• Loss of nurseries
   – Even organic farms get
     plant stocks from
     nurseries that rely on
     methyl bromide
            CFCs vs MEBr
Why did one industry eventually support
ban while another is struggling and begging
for exemptions?


Methyl Bromide                    CFCs
-no viable alternatives   -DuPont developed HFCs
  Another potential threat?
Hydrogen Fuel Cells
      Production of Hydrogen
• Anticipate that 10% of all hydrogen
  manufactured will leak into the atmosphere
  during production, storage and transport.
• Current loss is higher
• Estimate: 60 million tons / year
• Roughly doubles current input (all sources)
         Hydrogen chemistry
• Hydrogen is light—rises rapidly to
  stratosphere
• Reacts with oxygen to form water
• A ―wetter‖ atmosphere would cool the
  lower stratosphere, especially around Poles
• Increase in water vapor is catalyst for ozone
  depletion by freeing Cl free radicals
  Spatial and Temporal Patterns
• Poles have greater ozone loss than other
  regions:
  – Colder
  – More vapor formation
  – Also: polar vortex
• Particularly severe in polar spring (October)
• Increased hydrogen would enhance this
  phenomenon
Ozone Layer Impacts
          • 7-8% depletion around
            Poles anticipated
          • Depends upon if and
            how quickly hydrogen
            economy introduced
          • If >50 years, may not
            be critical issue
          • Possible work to
            lessen H leakage
Current Status of Ozone Hole

    Extent of ozone depletion:
     1981— 900,000 sq mi
     2001—17,100,000 sq mi
   Location of Ozone Losses

Ozone loss extends beyond Antarctica and
Arctic Polar regions
Ozone loss over US currently 5% below
normal rates
Current Rate of Ozone Depletion

• Decrease in rate of ozone depletion (since 1997)
• Slowing of buildup of harmful Cl- from CFCs
• Ozone hole is still growing, but…
     Models anticipate restoration of ―normal‖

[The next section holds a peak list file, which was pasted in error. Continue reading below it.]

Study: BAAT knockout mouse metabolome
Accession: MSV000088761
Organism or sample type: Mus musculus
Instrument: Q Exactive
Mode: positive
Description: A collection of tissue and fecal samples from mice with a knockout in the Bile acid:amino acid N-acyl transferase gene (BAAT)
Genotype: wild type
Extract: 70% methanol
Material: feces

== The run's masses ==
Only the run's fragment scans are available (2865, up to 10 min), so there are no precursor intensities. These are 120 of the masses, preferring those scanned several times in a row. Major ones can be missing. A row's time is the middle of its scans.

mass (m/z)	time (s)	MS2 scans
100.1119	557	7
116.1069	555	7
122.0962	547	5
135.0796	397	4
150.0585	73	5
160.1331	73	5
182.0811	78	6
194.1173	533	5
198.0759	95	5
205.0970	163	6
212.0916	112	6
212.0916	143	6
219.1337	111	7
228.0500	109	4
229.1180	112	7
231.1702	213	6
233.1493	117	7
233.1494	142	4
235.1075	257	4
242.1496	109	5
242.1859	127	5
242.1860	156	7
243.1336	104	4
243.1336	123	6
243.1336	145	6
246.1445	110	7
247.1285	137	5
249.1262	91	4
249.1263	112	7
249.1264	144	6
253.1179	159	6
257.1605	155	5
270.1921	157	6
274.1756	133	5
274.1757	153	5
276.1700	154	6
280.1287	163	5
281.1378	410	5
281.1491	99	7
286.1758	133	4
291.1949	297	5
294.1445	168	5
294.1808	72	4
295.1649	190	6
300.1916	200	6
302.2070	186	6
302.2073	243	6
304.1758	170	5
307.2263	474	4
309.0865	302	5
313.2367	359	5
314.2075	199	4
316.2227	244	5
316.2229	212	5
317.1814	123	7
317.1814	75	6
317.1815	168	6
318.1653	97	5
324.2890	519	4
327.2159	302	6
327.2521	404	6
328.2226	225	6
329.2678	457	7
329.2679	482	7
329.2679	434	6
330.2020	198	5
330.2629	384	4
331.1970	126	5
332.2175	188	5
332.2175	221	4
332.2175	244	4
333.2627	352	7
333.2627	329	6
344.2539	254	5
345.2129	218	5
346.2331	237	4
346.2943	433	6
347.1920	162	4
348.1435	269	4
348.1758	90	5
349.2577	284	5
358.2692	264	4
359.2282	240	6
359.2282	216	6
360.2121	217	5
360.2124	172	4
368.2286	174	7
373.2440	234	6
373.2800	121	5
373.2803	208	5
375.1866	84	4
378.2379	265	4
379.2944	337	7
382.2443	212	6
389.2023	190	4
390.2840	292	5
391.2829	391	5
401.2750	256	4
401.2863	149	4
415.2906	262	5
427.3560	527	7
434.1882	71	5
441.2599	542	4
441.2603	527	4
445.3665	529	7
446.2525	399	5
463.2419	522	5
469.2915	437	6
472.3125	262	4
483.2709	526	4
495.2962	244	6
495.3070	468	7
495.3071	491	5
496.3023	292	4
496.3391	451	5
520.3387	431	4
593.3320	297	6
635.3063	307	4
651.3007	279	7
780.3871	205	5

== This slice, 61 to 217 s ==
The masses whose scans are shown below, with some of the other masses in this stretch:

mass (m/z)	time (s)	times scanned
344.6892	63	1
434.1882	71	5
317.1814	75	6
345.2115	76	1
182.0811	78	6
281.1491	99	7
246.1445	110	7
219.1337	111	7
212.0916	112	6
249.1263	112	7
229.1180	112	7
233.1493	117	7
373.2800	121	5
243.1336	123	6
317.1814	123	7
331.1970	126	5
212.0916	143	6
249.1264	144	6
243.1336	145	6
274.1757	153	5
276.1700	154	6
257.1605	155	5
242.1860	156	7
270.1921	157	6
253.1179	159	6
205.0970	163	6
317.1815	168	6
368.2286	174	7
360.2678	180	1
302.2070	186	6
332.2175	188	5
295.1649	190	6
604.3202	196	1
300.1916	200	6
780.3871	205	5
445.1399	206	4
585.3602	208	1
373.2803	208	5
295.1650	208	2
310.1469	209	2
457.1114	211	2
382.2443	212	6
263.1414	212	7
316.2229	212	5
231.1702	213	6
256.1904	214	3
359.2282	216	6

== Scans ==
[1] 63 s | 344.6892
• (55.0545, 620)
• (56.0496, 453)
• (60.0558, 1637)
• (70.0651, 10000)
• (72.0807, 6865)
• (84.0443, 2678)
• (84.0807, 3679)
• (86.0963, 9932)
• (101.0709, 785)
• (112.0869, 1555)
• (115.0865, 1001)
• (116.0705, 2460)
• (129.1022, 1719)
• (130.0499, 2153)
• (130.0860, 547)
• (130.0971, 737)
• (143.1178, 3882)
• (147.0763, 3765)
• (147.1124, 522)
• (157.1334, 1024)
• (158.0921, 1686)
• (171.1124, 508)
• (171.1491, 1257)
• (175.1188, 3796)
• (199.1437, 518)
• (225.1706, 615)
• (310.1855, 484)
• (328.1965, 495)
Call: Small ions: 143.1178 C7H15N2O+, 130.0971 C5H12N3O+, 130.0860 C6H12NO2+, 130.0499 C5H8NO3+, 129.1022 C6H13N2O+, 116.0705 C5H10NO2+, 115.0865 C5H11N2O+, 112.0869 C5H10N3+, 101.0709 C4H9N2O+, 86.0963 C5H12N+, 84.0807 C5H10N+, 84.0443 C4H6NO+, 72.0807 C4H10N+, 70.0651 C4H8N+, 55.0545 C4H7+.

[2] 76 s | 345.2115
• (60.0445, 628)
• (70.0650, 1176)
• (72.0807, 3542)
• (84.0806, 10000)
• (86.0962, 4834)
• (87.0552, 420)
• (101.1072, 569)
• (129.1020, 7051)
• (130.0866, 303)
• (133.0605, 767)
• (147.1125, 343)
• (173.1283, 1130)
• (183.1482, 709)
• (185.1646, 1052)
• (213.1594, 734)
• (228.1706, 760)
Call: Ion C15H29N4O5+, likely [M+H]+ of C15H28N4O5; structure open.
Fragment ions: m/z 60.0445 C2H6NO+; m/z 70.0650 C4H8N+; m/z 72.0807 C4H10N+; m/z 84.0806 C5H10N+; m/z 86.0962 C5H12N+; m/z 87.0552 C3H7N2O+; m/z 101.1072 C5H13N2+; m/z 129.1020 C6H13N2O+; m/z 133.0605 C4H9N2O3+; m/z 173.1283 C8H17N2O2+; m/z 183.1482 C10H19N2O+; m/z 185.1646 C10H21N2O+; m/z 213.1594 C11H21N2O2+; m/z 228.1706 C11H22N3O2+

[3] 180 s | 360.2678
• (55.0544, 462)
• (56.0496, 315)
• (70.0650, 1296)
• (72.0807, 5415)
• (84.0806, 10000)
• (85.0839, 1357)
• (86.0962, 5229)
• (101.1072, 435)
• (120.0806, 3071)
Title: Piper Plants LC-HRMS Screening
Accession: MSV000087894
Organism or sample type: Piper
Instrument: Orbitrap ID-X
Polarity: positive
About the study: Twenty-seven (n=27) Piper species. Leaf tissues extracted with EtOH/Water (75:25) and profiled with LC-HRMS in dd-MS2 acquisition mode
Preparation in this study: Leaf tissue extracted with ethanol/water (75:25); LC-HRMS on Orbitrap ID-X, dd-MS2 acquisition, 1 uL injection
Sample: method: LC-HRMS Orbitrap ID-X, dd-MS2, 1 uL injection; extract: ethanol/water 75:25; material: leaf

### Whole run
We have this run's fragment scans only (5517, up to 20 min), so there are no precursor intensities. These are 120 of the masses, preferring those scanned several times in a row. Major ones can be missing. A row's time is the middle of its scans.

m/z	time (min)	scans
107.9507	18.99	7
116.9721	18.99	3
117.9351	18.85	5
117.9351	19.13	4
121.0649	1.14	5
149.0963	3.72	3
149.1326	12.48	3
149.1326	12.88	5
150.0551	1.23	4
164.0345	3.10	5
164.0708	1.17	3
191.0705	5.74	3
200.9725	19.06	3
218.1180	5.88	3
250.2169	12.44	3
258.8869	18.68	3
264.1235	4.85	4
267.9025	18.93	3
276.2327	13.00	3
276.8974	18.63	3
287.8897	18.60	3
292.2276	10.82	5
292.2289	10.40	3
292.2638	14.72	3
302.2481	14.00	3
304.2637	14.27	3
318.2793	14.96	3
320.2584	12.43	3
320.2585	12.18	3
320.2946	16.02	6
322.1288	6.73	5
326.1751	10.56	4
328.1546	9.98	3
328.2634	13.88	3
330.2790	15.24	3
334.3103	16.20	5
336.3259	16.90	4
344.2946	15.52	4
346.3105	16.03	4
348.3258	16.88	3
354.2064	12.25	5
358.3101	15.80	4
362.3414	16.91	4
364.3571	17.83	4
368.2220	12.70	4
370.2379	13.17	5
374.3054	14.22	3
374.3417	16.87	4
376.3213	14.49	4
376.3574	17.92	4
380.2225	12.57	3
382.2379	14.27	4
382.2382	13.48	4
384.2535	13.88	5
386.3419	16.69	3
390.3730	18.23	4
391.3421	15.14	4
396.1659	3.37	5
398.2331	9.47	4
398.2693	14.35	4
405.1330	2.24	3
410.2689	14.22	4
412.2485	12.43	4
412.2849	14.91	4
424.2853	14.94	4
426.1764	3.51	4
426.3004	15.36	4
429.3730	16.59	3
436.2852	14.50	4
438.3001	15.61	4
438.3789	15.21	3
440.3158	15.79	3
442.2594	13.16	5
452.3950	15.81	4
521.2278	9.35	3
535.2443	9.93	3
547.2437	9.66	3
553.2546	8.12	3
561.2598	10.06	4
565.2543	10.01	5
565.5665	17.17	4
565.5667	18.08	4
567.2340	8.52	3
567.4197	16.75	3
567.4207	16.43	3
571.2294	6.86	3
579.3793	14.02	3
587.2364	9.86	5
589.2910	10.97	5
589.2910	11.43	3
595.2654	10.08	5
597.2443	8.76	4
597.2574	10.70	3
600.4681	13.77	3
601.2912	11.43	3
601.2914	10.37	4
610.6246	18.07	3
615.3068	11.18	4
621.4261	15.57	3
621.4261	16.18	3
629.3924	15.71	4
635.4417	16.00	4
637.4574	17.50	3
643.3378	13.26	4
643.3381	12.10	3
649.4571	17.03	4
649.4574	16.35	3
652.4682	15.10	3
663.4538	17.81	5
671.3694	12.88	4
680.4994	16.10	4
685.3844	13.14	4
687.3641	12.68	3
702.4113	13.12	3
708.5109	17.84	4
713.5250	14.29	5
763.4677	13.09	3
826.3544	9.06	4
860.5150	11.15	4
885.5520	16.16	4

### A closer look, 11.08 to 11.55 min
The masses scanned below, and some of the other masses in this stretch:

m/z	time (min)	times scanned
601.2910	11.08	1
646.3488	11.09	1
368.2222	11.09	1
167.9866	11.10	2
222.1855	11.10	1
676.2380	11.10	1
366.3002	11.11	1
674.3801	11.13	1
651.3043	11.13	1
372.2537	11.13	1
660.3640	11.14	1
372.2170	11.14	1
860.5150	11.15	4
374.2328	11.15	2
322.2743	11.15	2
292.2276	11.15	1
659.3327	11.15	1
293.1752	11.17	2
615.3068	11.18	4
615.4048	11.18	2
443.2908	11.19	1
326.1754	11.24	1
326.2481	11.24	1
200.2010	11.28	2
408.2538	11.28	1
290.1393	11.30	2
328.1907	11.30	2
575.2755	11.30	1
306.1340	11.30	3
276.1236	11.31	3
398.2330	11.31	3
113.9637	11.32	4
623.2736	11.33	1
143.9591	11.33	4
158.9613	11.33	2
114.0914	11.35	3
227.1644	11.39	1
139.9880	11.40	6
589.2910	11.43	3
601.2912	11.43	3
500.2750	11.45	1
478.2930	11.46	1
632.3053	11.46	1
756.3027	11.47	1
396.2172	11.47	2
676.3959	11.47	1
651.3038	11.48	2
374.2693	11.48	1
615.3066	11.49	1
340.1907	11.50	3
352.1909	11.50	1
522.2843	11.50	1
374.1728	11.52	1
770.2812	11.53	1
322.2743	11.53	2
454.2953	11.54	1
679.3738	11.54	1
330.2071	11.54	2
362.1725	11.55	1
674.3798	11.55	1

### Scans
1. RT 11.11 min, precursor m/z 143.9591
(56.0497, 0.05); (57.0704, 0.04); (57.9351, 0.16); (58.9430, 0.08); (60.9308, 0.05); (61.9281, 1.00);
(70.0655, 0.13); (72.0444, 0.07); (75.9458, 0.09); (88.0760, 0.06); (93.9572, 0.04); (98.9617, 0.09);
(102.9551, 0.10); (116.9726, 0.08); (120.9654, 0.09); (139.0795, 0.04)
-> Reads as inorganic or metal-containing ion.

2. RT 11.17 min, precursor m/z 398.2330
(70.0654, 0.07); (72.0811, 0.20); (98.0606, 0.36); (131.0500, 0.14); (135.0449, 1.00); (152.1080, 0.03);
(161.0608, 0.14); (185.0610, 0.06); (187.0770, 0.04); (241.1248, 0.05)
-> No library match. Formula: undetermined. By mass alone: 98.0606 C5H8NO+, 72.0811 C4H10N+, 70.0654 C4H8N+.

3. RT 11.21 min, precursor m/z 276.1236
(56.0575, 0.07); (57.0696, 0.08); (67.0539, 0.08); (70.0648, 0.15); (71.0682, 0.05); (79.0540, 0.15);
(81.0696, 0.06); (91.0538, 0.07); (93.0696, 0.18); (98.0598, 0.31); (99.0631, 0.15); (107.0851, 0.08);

balance of ozone in stratosphere by 2050
      Impacts of Ozone Depletion
        Human Health                 Ecological Health
•   Skin cancer                •   Pathogen locally up &
•   Melanoma                       down
•   Cataracts                  •   Biodiversity locally up &
•   Immune system function         down
•   Increased incidence,       •   Aquatic organisms
    severity and duration of       adversely impacted
    infectious diseases        •   Decreased biomass
•   Reduced efficacy of            productivity
    vaccinations               •   Polar systems especially
                                   vulnerable
    Impacts of Ozone Depletion
                        Economic
• Plastics
   – designed with stabilizers to withstand UV radiation of
     certain intensity
   – replacement of key medical equipment and supplies,
     decreased lifespan of plastics
• Manufacturing practices
• Agriculture
• Consumer costs and burdens
Breakdown of Sources
A ero so ls
    5%                Other P ro ducts
                            12%




                                         So lvent Cleaning
                                             P ro ducts
         Fo am P ro ducts                       36%
               14%




                            Refrigeratio n
                              and A ir
                            Co nditio ning
                                 30%

                                                             Sterilizatio n
                                                                  3%
           Success Story


What characteristics define ozone depletion
  “an environmental success story ?”